About 200 farmers gathered in Invercargill for the dairy giant’s annual general meeting.

The co-op recently posted a $605 million loss for the last financial year, and didn’t pay dividends to shareholders.

Farmer shareholders acknowledged that today was going to be tough for Fonterra’s leaders during an Q and A session. . .

Breeders boost eating quality – Neal Wallace:

Breeders are responding to customers’ desires and positioning the sheep farmers for the day when processors start grading meat for its eating qualities. Neal Wallace reports.

Meat processors don’t recognise eating quality yet but a group of ram breeders is preparing for when they do.

Andrew Tripp from Nithdale Station in Southland is involved in the South Island genomic calibration project, which uses DNA testing to let breeders predict terminal sire rams likely to produce offspring with meat that has superior qualities of tenderness and juiciness.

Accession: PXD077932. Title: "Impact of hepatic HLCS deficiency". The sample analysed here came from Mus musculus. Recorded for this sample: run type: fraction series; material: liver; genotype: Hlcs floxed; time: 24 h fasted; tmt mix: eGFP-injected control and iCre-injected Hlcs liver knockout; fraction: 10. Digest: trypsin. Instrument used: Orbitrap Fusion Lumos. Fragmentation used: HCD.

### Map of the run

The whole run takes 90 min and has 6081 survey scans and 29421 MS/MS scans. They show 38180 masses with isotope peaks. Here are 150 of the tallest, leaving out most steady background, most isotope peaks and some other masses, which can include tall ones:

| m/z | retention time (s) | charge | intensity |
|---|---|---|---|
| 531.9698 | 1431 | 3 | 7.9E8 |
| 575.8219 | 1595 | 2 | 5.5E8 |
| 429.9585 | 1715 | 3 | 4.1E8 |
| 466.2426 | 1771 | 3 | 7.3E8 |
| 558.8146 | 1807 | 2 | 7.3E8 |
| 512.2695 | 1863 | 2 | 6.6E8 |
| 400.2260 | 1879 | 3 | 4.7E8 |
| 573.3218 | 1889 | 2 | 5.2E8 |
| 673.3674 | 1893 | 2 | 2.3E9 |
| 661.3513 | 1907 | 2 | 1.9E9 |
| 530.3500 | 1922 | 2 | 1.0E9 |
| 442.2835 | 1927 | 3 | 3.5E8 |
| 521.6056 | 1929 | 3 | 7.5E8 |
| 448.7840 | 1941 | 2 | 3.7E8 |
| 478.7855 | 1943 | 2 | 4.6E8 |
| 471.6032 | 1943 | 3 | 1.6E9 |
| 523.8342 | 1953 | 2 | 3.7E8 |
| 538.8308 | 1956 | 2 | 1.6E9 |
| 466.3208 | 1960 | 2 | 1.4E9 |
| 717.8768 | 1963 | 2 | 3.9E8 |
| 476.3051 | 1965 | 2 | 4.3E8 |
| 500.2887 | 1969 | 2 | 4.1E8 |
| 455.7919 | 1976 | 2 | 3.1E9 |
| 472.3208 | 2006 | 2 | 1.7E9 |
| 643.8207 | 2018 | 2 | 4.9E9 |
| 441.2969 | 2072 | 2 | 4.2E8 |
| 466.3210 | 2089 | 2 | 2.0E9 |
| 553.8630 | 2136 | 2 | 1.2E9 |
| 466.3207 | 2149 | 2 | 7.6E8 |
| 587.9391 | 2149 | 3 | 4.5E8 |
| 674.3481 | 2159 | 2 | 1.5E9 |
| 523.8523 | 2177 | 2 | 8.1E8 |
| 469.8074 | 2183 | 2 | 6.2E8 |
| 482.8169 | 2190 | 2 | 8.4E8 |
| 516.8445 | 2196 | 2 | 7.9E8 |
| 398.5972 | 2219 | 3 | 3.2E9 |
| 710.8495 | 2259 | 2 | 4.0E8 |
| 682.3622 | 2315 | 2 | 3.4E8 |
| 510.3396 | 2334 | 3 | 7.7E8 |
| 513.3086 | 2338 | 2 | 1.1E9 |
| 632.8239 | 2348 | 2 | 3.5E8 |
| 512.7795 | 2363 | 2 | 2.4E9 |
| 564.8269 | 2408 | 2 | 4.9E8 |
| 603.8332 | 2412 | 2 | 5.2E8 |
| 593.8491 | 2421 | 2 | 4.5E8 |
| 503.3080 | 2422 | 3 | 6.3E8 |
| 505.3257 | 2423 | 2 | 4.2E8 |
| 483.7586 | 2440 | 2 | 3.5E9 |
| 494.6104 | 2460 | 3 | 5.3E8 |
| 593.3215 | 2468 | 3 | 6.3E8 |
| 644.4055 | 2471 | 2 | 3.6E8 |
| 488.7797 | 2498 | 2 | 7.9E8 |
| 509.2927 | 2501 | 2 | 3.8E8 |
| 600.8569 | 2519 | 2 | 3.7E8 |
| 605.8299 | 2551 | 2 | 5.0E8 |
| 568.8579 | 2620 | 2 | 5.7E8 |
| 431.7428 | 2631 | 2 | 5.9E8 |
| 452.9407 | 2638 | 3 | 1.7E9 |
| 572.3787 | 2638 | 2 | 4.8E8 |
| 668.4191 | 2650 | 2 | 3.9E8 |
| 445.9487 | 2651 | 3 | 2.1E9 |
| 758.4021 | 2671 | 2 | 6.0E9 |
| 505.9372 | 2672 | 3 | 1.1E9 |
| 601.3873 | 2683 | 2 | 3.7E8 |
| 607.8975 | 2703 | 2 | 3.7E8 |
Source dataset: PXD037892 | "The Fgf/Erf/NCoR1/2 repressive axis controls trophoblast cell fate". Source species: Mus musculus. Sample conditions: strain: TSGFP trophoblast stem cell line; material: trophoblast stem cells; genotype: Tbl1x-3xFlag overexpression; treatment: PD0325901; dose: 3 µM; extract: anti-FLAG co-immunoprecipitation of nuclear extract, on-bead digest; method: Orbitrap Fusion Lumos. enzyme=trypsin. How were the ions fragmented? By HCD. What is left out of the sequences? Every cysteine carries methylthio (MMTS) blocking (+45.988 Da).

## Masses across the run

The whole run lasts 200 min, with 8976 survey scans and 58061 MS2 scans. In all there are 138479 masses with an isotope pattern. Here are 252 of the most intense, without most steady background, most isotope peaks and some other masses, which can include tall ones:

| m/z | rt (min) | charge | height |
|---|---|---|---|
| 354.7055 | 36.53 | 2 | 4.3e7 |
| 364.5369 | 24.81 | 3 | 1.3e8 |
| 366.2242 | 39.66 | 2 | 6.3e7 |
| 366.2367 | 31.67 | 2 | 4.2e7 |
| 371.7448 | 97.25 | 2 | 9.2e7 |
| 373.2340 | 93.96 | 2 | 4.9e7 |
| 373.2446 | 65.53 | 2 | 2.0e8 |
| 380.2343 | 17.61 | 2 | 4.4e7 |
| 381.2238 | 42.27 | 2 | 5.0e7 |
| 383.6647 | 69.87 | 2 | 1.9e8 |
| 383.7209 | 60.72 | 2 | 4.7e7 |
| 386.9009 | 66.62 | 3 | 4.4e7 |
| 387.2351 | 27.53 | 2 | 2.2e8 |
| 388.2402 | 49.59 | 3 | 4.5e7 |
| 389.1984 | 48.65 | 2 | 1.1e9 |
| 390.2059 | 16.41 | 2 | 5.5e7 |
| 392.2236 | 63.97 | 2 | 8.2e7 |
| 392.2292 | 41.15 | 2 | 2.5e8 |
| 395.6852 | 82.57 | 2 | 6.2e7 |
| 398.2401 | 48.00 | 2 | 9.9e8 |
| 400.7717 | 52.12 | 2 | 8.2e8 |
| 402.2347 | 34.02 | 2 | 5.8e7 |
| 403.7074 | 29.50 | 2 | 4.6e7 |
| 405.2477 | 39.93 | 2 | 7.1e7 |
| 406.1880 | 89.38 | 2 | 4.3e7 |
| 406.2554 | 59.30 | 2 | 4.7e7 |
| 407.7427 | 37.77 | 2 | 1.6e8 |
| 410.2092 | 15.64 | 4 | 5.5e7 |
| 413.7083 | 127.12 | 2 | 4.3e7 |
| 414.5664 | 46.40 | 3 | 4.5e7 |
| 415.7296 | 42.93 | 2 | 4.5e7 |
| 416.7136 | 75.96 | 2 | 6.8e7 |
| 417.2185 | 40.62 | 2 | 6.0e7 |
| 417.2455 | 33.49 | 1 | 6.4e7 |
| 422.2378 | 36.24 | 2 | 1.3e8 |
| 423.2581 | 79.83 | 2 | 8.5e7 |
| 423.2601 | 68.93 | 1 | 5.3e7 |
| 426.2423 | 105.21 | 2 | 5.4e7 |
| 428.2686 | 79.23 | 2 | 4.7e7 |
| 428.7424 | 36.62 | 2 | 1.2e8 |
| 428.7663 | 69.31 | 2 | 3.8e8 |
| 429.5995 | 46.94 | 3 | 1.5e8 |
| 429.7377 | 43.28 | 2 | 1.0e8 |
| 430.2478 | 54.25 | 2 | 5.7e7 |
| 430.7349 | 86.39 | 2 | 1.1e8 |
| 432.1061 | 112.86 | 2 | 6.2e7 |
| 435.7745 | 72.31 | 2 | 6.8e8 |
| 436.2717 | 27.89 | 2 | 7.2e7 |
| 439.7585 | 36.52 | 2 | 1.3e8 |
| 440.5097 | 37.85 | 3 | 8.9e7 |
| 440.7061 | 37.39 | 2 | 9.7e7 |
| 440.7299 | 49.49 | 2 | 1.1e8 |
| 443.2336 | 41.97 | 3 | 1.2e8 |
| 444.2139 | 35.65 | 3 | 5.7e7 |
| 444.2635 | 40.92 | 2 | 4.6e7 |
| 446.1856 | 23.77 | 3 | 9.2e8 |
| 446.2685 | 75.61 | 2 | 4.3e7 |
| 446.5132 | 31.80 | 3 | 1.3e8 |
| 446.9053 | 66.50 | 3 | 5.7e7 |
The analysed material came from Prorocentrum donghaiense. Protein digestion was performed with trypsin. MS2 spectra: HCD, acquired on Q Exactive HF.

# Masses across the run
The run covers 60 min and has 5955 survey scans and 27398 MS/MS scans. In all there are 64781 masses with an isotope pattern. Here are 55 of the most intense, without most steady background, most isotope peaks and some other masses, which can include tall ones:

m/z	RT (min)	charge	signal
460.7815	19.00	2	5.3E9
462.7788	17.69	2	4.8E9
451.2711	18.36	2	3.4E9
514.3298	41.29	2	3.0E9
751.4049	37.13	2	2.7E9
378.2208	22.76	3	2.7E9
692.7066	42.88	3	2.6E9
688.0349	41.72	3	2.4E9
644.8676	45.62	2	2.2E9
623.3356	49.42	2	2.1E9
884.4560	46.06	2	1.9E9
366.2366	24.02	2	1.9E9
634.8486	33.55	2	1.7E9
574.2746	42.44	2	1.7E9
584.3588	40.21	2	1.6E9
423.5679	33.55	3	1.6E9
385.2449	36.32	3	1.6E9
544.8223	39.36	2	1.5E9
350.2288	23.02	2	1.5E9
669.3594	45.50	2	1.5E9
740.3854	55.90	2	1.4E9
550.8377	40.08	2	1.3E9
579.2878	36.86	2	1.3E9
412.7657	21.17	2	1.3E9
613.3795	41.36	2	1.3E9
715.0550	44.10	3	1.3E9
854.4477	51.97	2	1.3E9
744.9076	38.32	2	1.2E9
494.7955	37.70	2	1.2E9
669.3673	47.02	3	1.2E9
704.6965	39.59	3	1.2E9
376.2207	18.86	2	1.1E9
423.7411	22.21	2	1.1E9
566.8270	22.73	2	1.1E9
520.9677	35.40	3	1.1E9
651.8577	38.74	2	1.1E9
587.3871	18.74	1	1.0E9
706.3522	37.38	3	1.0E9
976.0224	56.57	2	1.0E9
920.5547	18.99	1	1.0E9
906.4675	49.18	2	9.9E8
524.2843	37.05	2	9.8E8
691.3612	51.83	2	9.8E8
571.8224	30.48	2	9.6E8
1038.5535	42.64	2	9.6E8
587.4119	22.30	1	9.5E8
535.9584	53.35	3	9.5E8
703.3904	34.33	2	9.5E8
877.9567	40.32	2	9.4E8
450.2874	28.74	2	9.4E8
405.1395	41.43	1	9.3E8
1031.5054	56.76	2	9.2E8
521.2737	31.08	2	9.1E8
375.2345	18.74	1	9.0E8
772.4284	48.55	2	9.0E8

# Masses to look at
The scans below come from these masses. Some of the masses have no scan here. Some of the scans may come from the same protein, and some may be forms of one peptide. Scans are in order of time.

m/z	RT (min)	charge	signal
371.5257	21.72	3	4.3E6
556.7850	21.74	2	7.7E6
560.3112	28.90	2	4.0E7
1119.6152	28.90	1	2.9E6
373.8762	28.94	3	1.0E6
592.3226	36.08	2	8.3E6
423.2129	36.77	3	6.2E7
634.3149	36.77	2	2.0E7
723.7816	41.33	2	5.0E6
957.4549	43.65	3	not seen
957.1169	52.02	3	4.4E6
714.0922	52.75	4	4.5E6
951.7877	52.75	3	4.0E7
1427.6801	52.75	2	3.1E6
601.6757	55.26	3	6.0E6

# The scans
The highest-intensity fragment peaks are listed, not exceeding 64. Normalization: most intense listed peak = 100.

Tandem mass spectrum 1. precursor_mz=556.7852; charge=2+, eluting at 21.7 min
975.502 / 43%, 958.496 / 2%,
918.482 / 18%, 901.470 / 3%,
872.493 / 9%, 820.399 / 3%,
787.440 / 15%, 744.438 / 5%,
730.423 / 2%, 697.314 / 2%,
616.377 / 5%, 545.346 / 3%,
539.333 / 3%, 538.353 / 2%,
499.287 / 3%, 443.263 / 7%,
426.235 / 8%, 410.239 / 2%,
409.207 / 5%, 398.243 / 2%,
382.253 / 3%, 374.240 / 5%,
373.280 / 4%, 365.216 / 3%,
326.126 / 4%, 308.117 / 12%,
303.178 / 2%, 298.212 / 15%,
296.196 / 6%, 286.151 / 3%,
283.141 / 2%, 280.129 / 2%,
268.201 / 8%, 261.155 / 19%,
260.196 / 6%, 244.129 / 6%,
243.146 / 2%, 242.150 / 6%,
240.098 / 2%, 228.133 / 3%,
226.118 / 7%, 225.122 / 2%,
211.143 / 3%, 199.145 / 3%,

Other partners in the project include Beef + Lamb Genetics, Pamu, AgResearch, Focus Genetics, Kelso, the Premier Suftex group, the Southern Suffolk group and Beltex NZ. . . 

A blaze of yellow – Nigel Malthus:

Several thousand hectares of South Island farmland is a blaze of yellow as the annual rapeseed crop welcomes the spring.

Cropping farmer Warren Darling is one whose display regularly wows the public, since his farm straddles State Highway One just south of Timaru. His 120ha of rape is at “peak flower” and he expects to harvest at the end of January.

Darling has been growing the crop for about 12 years, along with wheat and barley.